I think all of you know I’m a nut about art. Some of you may know that my particular passion of late is encaustic art. This particular type of painting is hot, literally. It’s painting with beeswax, resin and pigments and you can get the full scoop here. Last year I had the pleasure of attending the 7th International Encaustic Conference in Provincetown Mass. You will find pics from that trip here scroll down to “Encaustic Boy”.
Sometimes I’m called upon to do the impossible, or almost. It’s easy for a home owner to blow the budget when purchasing a new residence or fixing up an old one. Trust me, everything always costs more than you think it will! If you’re starting out remember to pad that budget. Sometimes I’ll get a perfect storm consisting of a very custom architectural arrangement and a homeowner who chooses to spend a minimal amount. That means custom cabinetry is out. No fear! I had a situation recently in which this exact thing happened. In fact I often have to make stock cabinets work to meet the budget. It’s sort of like a puzzle, a cabinet box rubiks cube, if you will. There are three basic components to a cabinet job and they all have to be friends with each other. They are:
In this case I had to come up with a design for a wet bar in this area utilizing stock sized cabinets and then, most importantly, our professional installer had to make it work which did require some fancy bladework. Here’s how we solved this one.
We utilized two 30” high 12” by 12” upper cabinets as bases (on the bottom) in order to avoid the nasty angles in the back. These cabinets are fine at 12” deep as they will be used to store liquor bottles. (You definitely don’t need to be losing your booze in the backside of an oddly shaped cabinet!) We used a 24” wide sink base cabinet to accommodate the bar sink and since there is no room for drawers in the layout we’re adding a roll out shelf on the bottom underneath the plumbing.
The top is where it gets tricky. We used a standard glass door cabinet over the sink, raised a bit to lend a little more spaciousness over the sink. Our installer altered the two upper cabinets on either side to accommodate those angles and I ordered an extra panel of interior cabinet material to finish the remade interior. Crown moulding and moulding under the uppers to conceal undercabinet lights finish off the traditional look. Yes, in this case the installation is a bit more expensive than normal but the savings from using stock cabinetry more than made up for it.
One thing I say is that there is always a solution and this is a prime example. We had to give up a little space by going stock but custom base cabinets would have been an awkward shape and I’m not sure the benefit would have been worth the extra cost. The example you see here included cabinets, assembly, delivery, the remaking of the upper cabinets, installation and glass. The price was $3,400. Counter tops, lighting and plumbing fixtures were by others.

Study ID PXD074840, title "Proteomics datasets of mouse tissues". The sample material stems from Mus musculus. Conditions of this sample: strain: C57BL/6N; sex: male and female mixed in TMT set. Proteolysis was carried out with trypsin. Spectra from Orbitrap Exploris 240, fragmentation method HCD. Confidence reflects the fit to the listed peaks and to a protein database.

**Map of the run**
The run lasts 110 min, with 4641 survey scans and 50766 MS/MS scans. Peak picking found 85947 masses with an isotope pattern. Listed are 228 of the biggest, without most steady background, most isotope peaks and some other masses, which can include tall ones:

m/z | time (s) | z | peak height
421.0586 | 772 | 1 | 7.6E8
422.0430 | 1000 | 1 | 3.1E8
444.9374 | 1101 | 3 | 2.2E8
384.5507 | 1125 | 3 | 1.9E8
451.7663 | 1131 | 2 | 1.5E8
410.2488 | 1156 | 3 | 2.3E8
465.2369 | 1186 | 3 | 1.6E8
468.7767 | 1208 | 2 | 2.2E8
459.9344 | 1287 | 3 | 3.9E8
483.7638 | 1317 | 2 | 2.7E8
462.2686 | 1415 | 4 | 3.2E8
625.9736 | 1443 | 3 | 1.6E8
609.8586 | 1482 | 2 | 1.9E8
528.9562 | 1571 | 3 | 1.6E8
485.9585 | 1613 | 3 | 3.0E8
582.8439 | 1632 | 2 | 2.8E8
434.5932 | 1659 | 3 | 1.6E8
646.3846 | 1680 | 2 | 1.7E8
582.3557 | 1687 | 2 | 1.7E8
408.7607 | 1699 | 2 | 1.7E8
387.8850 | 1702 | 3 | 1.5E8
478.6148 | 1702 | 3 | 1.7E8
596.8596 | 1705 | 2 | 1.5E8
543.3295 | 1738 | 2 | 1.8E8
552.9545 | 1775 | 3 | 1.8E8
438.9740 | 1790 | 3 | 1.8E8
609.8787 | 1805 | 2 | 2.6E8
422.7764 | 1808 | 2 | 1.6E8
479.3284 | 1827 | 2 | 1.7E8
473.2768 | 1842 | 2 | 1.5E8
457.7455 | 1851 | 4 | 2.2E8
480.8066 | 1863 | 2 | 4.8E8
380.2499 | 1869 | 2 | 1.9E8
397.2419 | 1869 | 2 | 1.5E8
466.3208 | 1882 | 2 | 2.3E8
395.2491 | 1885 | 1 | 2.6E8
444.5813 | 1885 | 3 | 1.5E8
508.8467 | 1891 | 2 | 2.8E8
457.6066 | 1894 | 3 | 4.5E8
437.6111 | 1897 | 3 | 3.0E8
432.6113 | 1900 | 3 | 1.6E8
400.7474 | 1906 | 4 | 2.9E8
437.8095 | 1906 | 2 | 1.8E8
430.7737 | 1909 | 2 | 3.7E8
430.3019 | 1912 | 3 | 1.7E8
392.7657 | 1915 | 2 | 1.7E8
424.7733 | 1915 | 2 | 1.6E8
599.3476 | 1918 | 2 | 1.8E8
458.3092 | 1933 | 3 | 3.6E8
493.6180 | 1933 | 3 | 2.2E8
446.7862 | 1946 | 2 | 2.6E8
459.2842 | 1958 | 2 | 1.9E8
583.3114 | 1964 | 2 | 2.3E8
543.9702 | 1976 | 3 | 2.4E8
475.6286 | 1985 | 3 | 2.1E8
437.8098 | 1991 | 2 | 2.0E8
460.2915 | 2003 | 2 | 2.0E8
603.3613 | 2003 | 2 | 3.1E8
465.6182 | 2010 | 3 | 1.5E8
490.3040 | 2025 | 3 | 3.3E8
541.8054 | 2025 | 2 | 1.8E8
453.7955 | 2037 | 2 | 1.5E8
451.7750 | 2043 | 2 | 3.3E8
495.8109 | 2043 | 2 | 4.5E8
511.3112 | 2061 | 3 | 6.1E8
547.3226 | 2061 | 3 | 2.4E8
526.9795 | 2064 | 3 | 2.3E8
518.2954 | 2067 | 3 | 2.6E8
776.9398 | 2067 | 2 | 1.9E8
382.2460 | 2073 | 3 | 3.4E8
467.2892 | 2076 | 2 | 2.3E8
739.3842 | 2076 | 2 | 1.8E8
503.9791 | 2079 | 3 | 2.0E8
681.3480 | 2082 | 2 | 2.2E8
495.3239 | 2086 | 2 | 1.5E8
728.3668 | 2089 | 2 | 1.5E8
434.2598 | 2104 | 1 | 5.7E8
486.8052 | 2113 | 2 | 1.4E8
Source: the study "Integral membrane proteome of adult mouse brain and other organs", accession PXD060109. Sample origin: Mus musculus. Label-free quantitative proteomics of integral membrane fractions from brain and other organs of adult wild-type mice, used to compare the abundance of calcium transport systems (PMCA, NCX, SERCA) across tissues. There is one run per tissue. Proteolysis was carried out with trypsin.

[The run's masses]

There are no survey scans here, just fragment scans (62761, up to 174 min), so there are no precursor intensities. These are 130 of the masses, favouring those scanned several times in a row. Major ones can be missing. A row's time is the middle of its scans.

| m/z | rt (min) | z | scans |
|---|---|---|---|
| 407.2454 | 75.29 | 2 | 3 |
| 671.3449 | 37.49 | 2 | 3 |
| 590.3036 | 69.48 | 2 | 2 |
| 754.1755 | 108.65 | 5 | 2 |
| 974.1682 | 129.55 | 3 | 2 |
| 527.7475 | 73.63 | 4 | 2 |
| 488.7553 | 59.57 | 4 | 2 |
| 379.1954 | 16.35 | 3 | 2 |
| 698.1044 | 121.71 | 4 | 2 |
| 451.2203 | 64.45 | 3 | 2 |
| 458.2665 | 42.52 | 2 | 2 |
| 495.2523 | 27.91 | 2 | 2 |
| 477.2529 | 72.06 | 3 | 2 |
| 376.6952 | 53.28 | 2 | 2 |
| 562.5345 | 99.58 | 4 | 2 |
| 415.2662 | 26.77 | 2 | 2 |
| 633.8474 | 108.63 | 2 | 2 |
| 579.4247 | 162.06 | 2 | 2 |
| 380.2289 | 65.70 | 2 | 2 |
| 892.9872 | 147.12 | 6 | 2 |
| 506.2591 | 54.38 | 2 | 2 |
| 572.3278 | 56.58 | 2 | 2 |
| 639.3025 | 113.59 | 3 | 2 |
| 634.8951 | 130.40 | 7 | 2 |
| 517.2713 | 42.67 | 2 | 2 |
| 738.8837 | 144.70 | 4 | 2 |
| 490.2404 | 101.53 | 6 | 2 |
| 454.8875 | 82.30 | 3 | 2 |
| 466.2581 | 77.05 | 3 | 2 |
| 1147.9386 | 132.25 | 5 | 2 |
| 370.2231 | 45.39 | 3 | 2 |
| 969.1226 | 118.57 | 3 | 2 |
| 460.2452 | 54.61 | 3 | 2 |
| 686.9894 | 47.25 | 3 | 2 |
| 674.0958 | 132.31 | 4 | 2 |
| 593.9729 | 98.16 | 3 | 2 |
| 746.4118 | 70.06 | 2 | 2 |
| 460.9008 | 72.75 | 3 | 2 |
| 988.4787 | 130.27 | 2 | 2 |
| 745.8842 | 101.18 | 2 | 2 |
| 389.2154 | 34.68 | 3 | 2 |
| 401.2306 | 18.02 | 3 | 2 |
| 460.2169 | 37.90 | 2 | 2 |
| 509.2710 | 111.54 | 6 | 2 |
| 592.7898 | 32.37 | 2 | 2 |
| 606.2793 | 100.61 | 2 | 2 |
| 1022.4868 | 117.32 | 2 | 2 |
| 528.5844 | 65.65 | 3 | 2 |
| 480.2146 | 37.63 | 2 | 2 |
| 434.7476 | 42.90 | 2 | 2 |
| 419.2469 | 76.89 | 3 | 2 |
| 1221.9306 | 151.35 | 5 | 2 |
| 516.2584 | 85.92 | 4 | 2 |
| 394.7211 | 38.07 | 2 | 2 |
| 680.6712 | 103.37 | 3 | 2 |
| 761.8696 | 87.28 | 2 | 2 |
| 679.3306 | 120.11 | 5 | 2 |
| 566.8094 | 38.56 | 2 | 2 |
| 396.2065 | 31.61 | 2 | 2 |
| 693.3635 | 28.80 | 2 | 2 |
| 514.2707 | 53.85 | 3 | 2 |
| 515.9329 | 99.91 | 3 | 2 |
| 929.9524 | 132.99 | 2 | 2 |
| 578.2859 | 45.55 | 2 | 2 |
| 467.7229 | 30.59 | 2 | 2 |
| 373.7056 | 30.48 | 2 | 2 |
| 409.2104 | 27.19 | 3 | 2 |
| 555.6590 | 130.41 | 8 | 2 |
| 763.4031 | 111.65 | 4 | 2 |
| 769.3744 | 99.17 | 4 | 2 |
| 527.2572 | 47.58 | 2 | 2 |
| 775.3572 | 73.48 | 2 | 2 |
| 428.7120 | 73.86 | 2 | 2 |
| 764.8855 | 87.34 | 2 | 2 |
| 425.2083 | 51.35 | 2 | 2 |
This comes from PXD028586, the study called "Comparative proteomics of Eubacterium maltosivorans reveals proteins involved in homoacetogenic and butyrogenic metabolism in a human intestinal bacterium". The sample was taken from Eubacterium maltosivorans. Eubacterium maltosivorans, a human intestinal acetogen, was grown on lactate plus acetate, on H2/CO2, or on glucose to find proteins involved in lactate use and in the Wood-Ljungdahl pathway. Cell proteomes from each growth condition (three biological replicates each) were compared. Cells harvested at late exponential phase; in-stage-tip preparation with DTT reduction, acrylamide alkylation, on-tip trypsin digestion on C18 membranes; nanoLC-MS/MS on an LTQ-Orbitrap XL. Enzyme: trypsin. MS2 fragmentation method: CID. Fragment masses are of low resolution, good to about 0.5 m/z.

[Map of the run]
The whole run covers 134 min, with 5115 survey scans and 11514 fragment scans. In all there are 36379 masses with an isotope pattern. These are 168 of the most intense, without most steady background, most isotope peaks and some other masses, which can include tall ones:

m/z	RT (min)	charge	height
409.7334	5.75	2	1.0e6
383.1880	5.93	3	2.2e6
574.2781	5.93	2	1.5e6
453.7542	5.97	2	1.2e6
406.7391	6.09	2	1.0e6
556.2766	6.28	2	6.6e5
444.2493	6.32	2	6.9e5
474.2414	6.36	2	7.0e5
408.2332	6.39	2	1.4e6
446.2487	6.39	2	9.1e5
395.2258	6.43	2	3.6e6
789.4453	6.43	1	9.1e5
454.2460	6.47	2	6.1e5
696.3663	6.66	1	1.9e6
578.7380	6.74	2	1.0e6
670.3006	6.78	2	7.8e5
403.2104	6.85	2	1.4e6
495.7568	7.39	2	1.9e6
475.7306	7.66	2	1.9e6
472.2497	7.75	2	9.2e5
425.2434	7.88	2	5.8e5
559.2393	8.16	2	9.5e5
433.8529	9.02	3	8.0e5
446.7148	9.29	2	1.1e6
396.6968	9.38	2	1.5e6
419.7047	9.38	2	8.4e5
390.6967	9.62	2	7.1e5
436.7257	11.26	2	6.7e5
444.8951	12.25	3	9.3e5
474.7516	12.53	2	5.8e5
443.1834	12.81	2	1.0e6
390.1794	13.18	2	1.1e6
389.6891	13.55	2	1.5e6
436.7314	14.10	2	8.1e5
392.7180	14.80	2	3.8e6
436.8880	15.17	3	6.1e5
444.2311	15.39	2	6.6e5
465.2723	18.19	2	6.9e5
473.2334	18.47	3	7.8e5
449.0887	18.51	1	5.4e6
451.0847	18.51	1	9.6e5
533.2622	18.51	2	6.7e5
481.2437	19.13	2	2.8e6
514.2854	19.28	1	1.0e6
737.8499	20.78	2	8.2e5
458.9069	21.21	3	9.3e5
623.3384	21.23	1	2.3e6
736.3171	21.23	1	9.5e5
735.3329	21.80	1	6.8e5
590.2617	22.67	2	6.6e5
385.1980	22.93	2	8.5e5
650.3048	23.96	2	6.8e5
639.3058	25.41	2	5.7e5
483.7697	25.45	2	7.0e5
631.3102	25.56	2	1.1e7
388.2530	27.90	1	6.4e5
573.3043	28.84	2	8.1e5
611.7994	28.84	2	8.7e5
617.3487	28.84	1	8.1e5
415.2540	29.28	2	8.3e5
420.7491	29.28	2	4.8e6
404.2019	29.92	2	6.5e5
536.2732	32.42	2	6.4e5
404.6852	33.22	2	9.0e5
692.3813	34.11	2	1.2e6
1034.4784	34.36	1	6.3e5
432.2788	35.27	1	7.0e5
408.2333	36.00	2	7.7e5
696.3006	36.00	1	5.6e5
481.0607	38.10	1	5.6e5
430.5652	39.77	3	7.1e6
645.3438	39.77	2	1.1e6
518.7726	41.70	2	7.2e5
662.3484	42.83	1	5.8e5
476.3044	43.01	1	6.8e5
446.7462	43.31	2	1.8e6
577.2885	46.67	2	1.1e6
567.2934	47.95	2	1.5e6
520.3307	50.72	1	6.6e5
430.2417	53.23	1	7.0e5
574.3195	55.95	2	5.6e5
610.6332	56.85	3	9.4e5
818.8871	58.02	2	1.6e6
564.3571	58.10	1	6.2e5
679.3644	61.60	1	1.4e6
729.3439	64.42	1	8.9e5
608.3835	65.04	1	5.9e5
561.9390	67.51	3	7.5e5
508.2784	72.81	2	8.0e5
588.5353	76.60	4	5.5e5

Welcome to Kitchens for Living’s first annual CRAZY KITCHEN AWARD. Criteria include impracticality, power to confuse and disorient and of course creativity. With that in mind this one takes the prize. The Cubism Art Movement was the inspiration behind this wacky design by Gemelli Design Studio, out of Sofia, Bulgaria, of course. Here’s the rationale:
“Often the kitchen design is mainly aimed to its ergonomics. However this can lead to loss of its originality. Our goal was to create a glamorous kitchen combining multiple perspectives as a masterpiece of art affected by the cubism and surrealism styles. We believe that this advanced kitchen is a part of a more coloured, spectacular and interesting world and, at the same time functional.”
Really? What can I say? You know I’m always striving to insert anything to do with art into this blog. As Marlene Dietrich once said, “I can’t help it.”
Another year is winding down. We have been blessed again with many interesting projects. As we are in “finishing up mode” I thought I’d share with you one of the best of 2011. This project was a true collaboration. Our clients, a couple of sweet snowbirds from Chicago, were very hands on which made it fun to see this kitchen take shape. The existing space was on the small side, the cabinets a little dated.
Our assignment was to add a whole range of state-of-the-art appliances and a clean unique contemporary feel that would flow into the existing family room. Naturally storage and function were also of the utmost importance but the real challenge was in fitting it all in!!
They chose a rich coffee bean stain for the cabinets to match existing cabinetry in the family room. The cabinet fronts were not ordinary doors, no way. Together, with our clients, we designed the Soldono and the Soldono Pacifica Doors just for this job. The Soldono custom door features a cherry frame around a horizontal grained oak center panel all stained in a rich espresso color. The center panel is beveled on one end with stainless steel grip strip inset on the frame. No hardware sticking out in this kitchen! A select few of the upper cabinets sport the Soldono Pacifica custom door which received center panels in olive ash burl veneer for a huge shot of “unique”.
Stainless steel serves as an accent finish and is found in the appliances and in the monster-multi-functional Hafele appliance garage. Refrigerators are Subzero, ovens are by Gaggenau, cooktop is by Miele and the dishwasher drawers are by Fisher Paykel. Thank you to Linda Roberts at House of Appliances for her guidance. Counter tops are Caesarstone quartz by Stone Palace and the backsplash is painted glass by Florida Shower Door & Mirror, Inc. Clearly they do much more that shower doors! Perhaps the “piece de resistance” however is the glass tile behind the hood. It truly looks like water cascading down the wall behind the hood! The sink is a Precision by Blanco and the glass theme is picked up again with the glass table. You can find a listing of all the trades on the Local Resources page here at Kitchens for Living.